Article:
County Council candidate claims experience sets her apart
October 7, 2008
Claudia McMullin explained why she left her career as a corporate lawyer in New York City for small-town life in an interview this week at her Silver Springs home.
"I chose lifestyle," the Snyderville Basin Democrat said in interview Thursday.
McMullin credits "an epiphany on a chairlift in 1997" for luring her to Summit County two years later. Now the relative newcomer is taking on a lifelong resident of eastern Summit County in a County Council race that may epitomize the stark differences between the East and West sides.
"I decided that I didn’t want to be a partner in a Wall Street law firm and I was on the cusp of that," McMullin said.
She is one of 11 at-large candidates campaigning for five four- and two-year seats on the Summit County Council. McMullin touts her four years of experience on the Snyderville Basin Planning Commission as why she is the most qualified person in the race.
"Some of the most complex and interesting issues that will face this County Council are going to remain land-use issues and that’s where I am uniquely qualified for the job. Where these issues are going to be most immediate is in North and South Summit," McMullin said. "The citizens who are attending these meetings are very unhappy with the current East Side development code."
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Farmers and ranchers struggling to stay in business are eager to sell their property to real-estate developers, she said.
"They want to basically subdivide their property in a way that is currently prohibited under the code," McMullin said. "The concerns are from ranchers and farmers who can’t make a living any longer and their children don’t want to do it."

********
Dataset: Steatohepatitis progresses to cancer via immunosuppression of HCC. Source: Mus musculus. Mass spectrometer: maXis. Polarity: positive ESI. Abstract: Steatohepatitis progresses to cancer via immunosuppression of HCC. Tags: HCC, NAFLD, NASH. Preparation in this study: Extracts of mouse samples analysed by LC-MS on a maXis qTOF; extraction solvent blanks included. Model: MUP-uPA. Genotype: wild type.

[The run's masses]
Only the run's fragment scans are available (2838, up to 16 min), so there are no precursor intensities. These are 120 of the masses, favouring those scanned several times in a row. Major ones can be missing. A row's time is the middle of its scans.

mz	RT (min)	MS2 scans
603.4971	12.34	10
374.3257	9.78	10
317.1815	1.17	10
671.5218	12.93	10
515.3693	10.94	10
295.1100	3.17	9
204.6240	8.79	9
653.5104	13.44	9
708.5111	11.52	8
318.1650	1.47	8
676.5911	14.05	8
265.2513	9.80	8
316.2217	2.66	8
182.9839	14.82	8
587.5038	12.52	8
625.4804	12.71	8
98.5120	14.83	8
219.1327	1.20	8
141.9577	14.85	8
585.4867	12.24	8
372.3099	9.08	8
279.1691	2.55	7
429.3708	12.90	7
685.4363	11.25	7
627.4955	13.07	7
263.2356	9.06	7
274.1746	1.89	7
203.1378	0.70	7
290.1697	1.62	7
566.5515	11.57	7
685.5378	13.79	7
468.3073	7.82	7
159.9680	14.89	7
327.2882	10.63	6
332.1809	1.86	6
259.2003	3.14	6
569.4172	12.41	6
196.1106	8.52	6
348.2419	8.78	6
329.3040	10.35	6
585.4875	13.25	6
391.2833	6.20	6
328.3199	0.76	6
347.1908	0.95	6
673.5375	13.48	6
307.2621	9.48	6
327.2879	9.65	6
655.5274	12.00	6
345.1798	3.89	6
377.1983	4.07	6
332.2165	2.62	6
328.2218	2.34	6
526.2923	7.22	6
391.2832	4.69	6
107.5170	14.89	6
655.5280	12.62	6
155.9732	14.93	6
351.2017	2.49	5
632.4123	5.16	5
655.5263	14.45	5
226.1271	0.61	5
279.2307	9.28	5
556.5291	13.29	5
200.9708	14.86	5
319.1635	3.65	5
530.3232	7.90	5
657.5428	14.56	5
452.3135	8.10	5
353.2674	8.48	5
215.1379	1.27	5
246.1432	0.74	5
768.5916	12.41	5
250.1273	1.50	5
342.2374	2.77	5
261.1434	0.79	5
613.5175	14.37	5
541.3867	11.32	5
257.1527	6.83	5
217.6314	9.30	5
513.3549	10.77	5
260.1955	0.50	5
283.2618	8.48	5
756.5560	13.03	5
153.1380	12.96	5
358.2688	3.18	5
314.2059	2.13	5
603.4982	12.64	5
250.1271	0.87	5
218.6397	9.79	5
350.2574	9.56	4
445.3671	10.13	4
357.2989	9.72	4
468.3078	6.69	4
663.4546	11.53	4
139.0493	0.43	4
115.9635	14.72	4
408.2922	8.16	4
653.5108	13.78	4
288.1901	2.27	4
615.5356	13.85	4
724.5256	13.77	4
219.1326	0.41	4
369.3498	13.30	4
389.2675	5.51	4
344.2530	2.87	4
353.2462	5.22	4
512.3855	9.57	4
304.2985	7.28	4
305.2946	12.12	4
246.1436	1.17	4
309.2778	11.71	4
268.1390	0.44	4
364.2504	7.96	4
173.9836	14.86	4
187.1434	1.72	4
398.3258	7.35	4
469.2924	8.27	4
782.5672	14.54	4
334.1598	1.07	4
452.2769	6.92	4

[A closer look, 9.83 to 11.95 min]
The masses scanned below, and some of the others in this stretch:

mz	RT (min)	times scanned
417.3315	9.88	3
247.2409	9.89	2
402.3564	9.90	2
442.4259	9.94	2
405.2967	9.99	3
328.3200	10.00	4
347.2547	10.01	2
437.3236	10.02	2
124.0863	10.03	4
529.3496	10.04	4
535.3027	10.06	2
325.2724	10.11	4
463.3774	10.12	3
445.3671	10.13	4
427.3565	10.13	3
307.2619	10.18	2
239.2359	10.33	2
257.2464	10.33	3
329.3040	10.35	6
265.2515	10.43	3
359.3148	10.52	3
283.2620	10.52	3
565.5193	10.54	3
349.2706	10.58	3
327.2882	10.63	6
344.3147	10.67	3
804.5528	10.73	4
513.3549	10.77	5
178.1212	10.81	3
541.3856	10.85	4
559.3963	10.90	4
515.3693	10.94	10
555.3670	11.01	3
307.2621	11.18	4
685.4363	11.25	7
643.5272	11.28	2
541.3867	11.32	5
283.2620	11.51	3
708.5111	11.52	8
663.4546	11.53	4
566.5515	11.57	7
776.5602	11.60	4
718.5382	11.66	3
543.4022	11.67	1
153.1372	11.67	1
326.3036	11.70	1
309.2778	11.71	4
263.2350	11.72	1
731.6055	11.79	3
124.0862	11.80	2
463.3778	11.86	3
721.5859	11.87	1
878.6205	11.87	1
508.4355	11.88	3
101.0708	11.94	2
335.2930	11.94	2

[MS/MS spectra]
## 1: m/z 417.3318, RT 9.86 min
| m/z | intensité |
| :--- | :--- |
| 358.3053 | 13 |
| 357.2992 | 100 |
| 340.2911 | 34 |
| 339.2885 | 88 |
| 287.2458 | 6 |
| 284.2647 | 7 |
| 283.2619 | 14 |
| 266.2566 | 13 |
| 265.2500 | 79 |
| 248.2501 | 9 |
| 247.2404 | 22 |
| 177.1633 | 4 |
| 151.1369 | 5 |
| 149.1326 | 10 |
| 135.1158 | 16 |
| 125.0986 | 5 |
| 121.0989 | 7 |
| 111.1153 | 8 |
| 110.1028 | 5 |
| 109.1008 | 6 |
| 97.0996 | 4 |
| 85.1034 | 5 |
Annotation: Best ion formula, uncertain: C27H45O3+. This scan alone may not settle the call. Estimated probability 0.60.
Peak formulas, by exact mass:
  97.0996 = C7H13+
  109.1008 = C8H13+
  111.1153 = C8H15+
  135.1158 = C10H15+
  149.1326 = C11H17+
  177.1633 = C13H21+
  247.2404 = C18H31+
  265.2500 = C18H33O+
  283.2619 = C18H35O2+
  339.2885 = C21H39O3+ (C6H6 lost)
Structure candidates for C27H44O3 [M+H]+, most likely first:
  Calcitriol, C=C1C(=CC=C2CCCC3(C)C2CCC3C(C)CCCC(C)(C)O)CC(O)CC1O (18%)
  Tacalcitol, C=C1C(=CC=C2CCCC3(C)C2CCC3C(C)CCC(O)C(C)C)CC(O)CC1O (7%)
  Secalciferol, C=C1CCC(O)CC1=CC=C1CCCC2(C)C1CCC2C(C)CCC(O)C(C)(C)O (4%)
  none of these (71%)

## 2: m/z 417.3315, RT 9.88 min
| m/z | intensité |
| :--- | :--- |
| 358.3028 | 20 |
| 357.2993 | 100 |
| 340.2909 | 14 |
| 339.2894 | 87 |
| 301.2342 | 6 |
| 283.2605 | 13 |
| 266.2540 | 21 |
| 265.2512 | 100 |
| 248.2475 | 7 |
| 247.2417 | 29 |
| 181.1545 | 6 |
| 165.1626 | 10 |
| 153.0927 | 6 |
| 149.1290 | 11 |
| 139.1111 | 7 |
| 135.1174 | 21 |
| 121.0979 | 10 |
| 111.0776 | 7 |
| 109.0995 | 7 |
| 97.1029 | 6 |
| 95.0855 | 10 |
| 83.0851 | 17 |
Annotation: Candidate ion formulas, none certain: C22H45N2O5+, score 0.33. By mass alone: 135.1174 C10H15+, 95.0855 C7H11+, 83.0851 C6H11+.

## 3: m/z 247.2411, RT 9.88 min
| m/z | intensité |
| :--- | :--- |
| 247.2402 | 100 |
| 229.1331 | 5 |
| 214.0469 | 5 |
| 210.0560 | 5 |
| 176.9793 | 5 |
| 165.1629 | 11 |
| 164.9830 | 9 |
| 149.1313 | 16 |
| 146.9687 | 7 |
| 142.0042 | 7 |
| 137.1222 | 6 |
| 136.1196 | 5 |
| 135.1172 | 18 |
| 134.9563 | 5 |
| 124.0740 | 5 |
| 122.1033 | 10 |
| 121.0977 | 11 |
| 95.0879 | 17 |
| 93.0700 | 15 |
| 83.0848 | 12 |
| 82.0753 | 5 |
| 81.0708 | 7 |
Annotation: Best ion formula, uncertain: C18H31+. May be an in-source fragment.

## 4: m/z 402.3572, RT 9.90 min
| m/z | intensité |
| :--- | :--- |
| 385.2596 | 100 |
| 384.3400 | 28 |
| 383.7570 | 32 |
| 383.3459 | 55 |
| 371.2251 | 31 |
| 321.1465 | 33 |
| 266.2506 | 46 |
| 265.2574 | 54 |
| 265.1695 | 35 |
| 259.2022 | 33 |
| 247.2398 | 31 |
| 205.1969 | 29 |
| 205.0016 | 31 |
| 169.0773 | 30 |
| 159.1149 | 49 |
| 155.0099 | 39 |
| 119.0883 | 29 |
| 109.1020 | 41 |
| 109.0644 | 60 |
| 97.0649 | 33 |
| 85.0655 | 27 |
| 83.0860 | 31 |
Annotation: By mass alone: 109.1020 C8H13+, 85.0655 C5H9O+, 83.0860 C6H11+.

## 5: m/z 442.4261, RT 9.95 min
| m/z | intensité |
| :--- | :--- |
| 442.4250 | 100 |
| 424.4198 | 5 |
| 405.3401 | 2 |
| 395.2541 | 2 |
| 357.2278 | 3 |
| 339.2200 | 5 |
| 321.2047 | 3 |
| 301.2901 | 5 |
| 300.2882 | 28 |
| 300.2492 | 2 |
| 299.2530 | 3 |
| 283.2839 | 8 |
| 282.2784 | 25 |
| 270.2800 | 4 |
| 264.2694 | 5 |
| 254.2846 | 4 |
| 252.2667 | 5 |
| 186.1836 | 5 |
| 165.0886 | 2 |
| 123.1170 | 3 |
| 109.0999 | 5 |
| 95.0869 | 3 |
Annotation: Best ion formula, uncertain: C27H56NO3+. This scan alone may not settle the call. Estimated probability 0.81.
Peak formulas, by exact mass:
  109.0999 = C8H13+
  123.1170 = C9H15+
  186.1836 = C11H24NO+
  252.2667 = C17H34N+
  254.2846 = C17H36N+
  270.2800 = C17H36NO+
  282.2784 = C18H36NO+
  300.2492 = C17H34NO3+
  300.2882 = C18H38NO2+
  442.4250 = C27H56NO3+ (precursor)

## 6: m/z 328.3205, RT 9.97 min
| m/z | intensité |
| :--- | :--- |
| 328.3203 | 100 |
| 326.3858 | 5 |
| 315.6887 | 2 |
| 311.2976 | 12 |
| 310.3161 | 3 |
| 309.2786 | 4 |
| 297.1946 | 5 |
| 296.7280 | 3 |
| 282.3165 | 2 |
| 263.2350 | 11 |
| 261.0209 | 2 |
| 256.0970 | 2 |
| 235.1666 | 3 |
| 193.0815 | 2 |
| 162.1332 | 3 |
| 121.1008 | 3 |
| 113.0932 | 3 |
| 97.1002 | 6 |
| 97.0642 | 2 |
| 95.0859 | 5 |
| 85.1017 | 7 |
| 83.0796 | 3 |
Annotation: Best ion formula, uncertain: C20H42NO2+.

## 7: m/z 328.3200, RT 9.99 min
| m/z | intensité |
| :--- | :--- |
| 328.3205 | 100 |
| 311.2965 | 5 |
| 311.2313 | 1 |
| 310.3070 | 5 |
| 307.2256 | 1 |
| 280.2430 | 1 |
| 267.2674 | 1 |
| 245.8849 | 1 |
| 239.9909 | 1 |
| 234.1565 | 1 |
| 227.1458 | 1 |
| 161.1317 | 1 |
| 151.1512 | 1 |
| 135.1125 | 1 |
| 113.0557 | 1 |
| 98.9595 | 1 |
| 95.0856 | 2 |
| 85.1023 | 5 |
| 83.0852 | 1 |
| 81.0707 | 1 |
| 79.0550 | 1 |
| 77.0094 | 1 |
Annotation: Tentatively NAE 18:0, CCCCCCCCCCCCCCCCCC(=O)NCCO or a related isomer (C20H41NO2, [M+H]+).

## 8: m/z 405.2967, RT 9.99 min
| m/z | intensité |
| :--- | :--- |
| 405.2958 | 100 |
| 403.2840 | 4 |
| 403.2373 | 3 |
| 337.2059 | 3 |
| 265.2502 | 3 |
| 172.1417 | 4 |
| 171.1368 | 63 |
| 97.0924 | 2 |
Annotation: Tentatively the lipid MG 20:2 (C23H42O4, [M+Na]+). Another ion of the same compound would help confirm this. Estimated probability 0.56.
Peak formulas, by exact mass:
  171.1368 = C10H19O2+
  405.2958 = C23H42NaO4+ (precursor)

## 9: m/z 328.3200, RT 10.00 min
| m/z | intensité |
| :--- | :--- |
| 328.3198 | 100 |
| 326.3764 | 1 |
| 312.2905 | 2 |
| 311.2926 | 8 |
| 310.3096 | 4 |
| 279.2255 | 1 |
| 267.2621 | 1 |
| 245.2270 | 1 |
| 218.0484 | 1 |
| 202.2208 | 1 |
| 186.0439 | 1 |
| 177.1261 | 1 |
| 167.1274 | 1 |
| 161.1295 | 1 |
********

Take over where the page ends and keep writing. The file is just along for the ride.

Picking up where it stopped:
She acknowledged the zoning codes in eastern Summit County are "very restrictive."
"I don’t hear proposed solutions, I just hear frustration and anger and dissatisfaction with the current restrictive nature of the East Side development code," McMullin said.
But she understands "the importance on controlling and managing intelligently growth," McMullin stressed.
"That’s going to benefit the community as a whole," she said.
A majority of voters chose to replace the more traditional three-member Summit County Commission with the new council/manager form of government in 2006.
"My skills as a planning commissioner are needed on the new County Council," McMullin said. "I understand the distinction between legislative and administrative acts."
She hopes to conduct a nationwide search for the right applicant for the county manager post.
"I totally understand the potential benefits of having a manager to do the day-to-day decision making and leaving it up to the elected body to do the long-range planning and create law," McMullin said. "Our number one challenge is going to be finding the very best county manger we can."
She said that the upcoming Summit County Council election has people confused about which candidates they can vote for.
"They can vote for all five candidates and each candidate only has one opponent or two," McMullin said. "There is no districting, it’s at large and the whole county gets to vote for all five of them."